By Pinar Erdal, Customer Lifecycle Executive, Turk Telekom
The media landscape is shifting to a digital first environment. Worldwide media ad spend reached $232bn in 2017 (according to emarketer.com). Furthermore, this number is estimated to hit $427bn by 2022. As building a strategy on digital becomes the norm, not having a digital marketing strategy will force your brand by the wayside.
However the shift isn’t without its challenges. For advertisers, assessing ad quality requires substantial understanding of the data provided and it is important to ensure we receive effective and clear data. Ultimately, we need to know whether our ads are placed in a brand safe environment and are viewable by a human. Therefore, for advertisers, interpreting measurement results and calculating ROI of their actions while eliminating misleading information can be a huge challenge.
It is also important to note that there are several factors that can be addressed from our side in terms of ad quality. Being a consumer, we all know that a successful ad should draw attention while delivering a message in a relevant place for a sufficient amount of time. Consequently, in 2015 the MRC stated a new definition for the viewiability of the ad: “50% of their pixels are in view for a minimum of one second and for desktop video that standard is 50% for 2 seconds.”
Several publishers began to adapt their strategies to ensure maximum ad viewability on their sites. However, the conflict between publishers and advertisers is clear – publishers aim to enhance the performance of their inventory whilst advertisers strive to understand the actual value of an impression. Meanwhile, the measurement of ads for viewability has been in development with notable disparities amongst methodologies and reporting which causes further confusion amongst both publishers and advertisers.
However, enhancing ad quality takes far more than furnishing alignment among parties. Ad fraud causes gigantic exaggeration in traffic and click figures. According to Juniper research, advertisers will lose an estimated $19bn to fraudulent activities next year, equivalent to $51m per day. Further, campaign statistics originated from ad fraud have a huge impact on the decision-making of companies. Key learnings retrieved from such data can become misinterpreted as campaign performance, responsive/non-responsive customer profile and target group behavior.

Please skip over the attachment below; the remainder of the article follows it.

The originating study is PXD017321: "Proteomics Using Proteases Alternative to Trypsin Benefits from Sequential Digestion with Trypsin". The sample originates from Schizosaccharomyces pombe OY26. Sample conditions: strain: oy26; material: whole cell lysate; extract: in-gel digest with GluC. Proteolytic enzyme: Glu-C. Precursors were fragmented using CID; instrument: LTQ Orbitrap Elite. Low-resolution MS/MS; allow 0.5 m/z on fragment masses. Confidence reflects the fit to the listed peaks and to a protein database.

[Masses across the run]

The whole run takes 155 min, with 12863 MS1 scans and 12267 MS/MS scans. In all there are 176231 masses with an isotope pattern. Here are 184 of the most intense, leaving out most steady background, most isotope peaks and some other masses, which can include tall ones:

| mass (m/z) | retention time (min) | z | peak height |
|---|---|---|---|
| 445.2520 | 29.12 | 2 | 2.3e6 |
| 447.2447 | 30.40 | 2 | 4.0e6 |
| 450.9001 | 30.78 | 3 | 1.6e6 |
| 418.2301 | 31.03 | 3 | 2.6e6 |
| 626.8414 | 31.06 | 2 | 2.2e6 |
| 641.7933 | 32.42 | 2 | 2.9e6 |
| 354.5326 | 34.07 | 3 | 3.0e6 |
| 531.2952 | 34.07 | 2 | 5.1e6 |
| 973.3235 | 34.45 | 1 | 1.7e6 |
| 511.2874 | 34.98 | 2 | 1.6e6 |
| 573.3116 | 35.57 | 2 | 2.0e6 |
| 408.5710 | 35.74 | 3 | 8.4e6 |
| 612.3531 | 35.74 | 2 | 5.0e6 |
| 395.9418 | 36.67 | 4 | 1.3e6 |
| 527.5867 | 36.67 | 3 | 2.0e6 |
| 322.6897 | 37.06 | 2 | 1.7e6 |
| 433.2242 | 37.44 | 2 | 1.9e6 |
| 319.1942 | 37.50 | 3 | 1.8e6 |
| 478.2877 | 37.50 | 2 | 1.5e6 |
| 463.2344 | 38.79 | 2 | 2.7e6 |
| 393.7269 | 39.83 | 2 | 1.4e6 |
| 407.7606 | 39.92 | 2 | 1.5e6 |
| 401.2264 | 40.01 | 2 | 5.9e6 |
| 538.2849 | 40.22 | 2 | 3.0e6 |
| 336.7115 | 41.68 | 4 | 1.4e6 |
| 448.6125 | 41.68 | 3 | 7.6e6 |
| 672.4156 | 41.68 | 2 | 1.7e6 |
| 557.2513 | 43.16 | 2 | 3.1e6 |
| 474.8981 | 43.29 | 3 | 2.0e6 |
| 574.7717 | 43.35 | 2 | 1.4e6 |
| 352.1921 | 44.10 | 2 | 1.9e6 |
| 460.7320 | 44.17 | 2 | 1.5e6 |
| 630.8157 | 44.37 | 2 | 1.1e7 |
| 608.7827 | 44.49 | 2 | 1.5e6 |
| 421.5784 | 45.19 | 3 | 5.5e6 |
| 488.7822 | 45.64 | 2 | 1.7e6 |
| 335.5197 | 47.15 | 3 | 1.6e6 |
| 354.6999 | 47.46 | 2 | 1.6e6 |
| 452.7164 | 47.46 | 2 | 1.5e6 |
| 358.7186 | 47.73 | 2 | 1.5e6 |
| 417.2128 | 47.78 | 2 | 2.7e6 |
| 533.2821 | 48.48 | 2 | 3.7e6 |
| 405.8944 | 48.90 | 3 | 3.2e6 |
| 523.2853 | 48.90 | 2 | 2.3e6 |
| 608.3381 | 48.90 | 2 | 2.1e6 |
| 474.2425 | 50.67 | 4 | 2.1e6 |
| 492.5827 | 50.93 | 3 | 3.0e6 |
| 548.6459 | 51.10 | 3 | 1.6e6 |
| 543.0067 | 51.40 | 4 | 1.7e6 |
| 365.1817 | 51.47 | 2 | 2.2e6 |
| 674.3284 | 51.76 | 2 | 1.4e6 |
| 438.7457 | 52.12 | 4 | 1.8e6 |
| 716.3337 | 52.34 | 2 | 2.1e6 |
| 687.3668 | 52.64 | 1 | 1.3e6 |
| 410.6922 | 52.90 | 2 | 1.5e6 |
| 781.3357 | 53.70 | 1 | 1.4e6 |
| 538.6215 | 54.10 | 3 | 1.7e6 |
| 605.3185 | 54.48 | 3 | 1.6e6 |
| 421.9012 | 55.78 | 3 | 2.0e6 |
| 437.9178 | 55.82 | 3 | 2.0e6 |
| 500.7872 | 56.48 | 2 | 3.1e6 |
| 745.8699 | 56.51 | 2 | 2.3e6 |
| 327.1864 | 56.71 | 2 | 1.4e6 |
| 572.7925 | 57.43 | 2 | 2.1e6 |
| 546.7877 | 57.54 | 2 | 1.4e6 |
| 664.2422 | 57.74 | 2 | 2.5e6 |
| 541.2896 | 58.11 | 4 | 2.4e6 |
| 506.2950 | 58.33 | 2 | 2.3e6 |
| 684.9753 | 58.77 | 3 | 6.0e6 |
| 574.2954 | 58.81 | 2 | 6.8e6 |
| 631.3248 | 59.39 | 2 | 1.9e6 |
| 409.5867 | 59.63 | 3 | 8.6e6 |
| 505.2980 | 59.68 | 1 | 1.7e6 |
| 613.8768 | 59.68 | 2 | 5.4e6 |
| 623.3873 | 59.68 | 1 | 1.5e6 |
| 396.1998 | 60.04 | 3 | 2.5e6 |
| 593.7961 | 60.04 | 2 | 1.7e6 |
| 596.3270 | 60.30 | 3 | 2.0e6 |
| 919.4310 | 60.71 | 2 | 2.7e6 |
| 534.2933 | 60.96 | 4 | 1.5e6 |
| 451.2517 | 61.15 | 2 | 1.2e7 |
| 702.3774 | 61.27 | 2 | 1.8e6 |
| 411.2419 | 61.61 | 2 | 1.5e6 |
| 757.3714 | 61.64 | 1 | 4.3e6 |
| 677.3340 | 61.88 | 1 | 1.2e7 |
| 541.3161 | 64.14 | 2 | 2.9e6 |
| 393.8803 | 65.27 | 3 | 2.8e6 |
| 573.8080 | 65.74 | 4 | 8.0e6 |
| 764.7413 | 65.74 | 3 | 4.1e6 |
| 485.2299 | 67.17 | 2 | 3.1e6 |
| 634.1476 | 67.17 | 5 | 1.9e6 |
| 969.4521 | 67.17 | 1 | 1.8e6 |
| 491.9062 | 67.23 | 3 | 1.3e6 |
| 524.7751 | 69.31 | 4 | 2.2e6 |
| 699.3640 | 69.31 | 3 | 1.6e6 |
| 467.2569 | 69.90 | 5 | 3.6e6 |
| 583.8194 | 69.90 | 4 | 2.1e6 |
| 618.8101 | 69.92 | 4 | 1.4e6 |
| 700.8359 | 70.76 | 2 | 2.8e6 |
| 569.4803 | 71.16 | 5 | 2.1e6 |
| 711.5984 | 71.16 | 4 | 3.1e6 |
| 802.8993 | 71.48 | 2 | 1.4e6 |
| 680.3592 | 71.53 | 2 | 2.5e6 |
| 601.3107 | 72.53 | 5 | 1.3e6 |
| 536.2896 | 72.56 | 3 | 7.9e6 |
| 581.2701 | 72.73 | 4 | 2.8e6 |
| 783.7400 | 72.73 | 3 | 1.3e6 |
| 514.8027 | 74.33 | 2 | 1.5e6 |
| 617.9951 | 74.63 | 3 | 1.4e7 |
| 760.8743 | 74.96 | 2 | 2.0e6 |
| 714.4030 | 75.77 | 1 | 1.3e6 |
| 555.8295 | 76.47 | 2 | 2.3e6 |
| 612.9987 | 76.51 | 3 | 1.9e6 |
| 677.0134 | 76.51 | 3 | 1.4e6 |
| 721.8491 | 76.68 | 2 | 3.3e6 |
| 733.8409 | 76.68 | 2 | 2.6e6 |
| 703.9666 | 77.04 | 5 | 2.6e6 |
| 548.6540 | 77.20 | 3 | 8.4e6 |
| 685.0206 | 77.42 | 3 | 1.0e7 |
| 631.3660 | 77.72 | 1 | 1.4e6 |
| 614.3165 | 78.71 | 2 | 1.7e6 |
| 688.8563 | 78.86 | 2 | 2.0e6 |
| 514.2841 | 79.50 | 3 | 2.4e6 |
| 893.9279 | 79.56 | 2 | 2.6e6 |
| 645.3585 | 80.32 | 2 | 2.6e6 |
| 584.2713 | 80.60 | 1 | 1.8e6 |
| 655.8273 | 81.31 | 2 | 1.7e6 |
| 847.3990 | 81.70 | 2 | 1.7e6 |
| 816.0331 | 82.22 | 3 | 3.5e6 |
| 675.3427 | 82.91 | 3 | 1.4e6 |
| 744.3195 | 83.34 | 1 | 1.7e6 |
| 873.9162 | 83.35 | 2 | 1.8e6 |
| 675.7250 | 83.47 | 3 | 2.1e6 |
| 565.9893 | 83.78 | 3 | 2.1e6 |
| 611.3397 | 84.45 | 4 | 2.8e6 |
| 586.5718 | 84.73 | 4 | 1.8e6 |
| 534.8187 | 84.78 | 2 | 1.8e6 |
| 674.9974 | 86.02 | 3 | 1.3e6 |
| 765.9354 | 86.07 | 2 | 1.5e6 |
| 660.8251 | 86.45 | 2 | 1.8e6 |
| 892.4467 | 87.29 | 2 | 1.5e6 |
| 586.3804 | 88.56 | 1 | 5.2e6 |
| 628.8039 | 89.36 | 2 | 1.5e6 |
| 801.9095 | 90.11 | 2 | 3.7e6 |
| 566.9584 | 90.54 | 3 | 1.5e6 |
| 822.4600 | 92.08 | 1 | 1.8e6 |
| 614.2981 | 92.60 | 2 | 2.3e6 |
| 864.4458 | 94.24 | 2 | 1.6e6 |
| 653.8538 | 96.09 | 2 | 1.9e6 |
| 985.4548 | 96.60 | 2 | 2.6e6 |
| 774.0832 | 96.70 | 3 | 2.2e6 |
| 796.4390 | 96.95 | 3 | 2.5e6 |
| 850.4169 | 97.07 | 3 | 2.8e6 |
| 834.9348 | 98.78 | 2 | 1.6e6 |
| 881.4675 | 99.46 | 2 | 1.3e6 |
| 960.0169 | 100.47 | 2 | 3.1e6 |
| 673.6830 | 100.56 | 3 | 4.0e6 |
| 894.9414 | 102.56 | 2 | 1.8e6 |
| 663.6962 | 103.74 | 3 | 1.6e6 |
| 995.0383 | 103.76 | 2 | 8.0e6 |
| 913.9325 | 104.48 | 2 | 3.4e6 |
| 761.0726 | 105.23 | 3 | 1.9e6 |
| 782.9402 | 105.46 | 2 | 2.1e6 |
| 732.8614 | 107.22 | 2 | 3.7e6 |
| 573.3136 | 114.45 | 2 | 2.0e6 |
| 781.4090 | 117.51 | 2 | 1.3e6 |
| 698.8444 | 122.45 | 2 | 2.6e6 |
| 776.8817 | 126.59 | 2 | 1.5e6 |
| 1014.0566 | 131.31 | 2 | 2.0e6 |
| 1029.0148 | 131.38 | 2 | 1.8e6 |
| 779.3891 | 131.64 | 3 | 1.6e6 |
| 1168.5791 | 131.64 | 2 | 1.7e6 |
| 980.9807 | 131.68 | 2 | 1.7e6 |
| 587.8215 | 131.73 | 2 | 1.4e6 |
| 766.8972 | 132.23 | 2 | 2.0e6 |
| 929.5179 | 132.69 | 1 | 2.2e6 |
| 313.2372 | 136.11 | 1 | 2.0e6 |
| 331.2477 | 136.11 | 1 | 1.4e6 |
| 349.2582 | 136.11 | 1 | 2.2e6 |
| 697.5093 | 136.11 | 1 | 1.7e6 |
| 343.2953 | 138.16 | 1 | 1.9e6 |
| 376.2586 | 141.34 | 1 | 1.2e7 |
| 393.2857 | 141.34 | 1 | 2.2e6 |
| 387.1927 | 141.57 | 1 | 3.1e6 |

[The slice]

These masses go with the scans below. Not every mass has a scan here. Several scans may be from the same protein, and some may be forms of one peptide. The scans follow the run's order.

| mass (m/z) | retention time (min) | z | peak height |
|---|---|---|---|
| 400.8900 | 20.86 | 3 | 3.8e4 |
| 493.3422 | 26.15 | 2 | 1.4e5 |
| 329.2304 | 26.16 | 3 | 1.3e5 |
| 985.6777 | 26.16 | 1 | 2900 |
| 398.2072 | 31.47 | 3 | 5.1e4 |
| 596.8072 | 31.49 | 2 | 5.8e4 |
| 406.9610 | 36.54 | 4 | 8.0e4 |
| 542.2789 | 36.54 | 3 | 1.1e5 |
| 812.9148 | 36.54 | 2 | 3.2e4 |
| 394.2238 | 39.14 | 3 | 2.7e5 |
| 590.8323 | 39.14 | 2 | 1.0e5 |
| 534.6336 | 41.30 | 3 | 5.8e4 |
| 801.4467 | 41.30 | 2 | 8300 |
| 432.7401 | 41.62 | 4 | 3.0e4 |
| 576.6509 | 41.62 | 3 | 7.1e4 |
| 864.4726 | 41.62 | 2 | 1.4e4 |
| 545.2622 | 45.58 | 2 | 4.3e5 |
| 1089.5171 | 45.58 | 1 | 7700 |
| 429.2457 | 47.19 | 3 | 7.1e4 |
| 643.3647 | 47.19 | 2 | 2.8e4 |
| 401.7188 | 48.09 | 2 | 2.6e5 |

In addition to ad fraud, it is important to state another factor that impacts ad quality. A successfully displayed ad might be detrimental to the brand if it appears next to undesirable content. Ads bought based on demographic data as opposed to specific site or URLs could be at higher risk. Another thing to note is that websites containing various irrelevant ads might irritate or confuse customers. It is evident that brand safety can cause a massive amount of damage to brand perception, which takes a great deal of cost, time and effort to build.
So, who shares the responsibility of improving ad quality? For the purpose of developing a sustainable industry, it should be any stakeholder in the advertising supply and delivery chain. On the demand side, it is important for advertisers to observe performance from various points of view and ensure they are up to date with the latest viewability, ad fraud and content verification technologies. On the other hand, publishers should also ensure their website traffic and inventory is analysed accurately. Ultimately, both parties should agree on the same ad quality standards.
In this equation, advertisers shoulder a great monetary pressure while being challenged with environmental threats. Reinforcing customer engagement with suitable content-placements is essential to maximise ROI of ad spend and ensure the market continues to grow.
This partnership requires a strong collaboration. And one word that is important to any relationship is trust.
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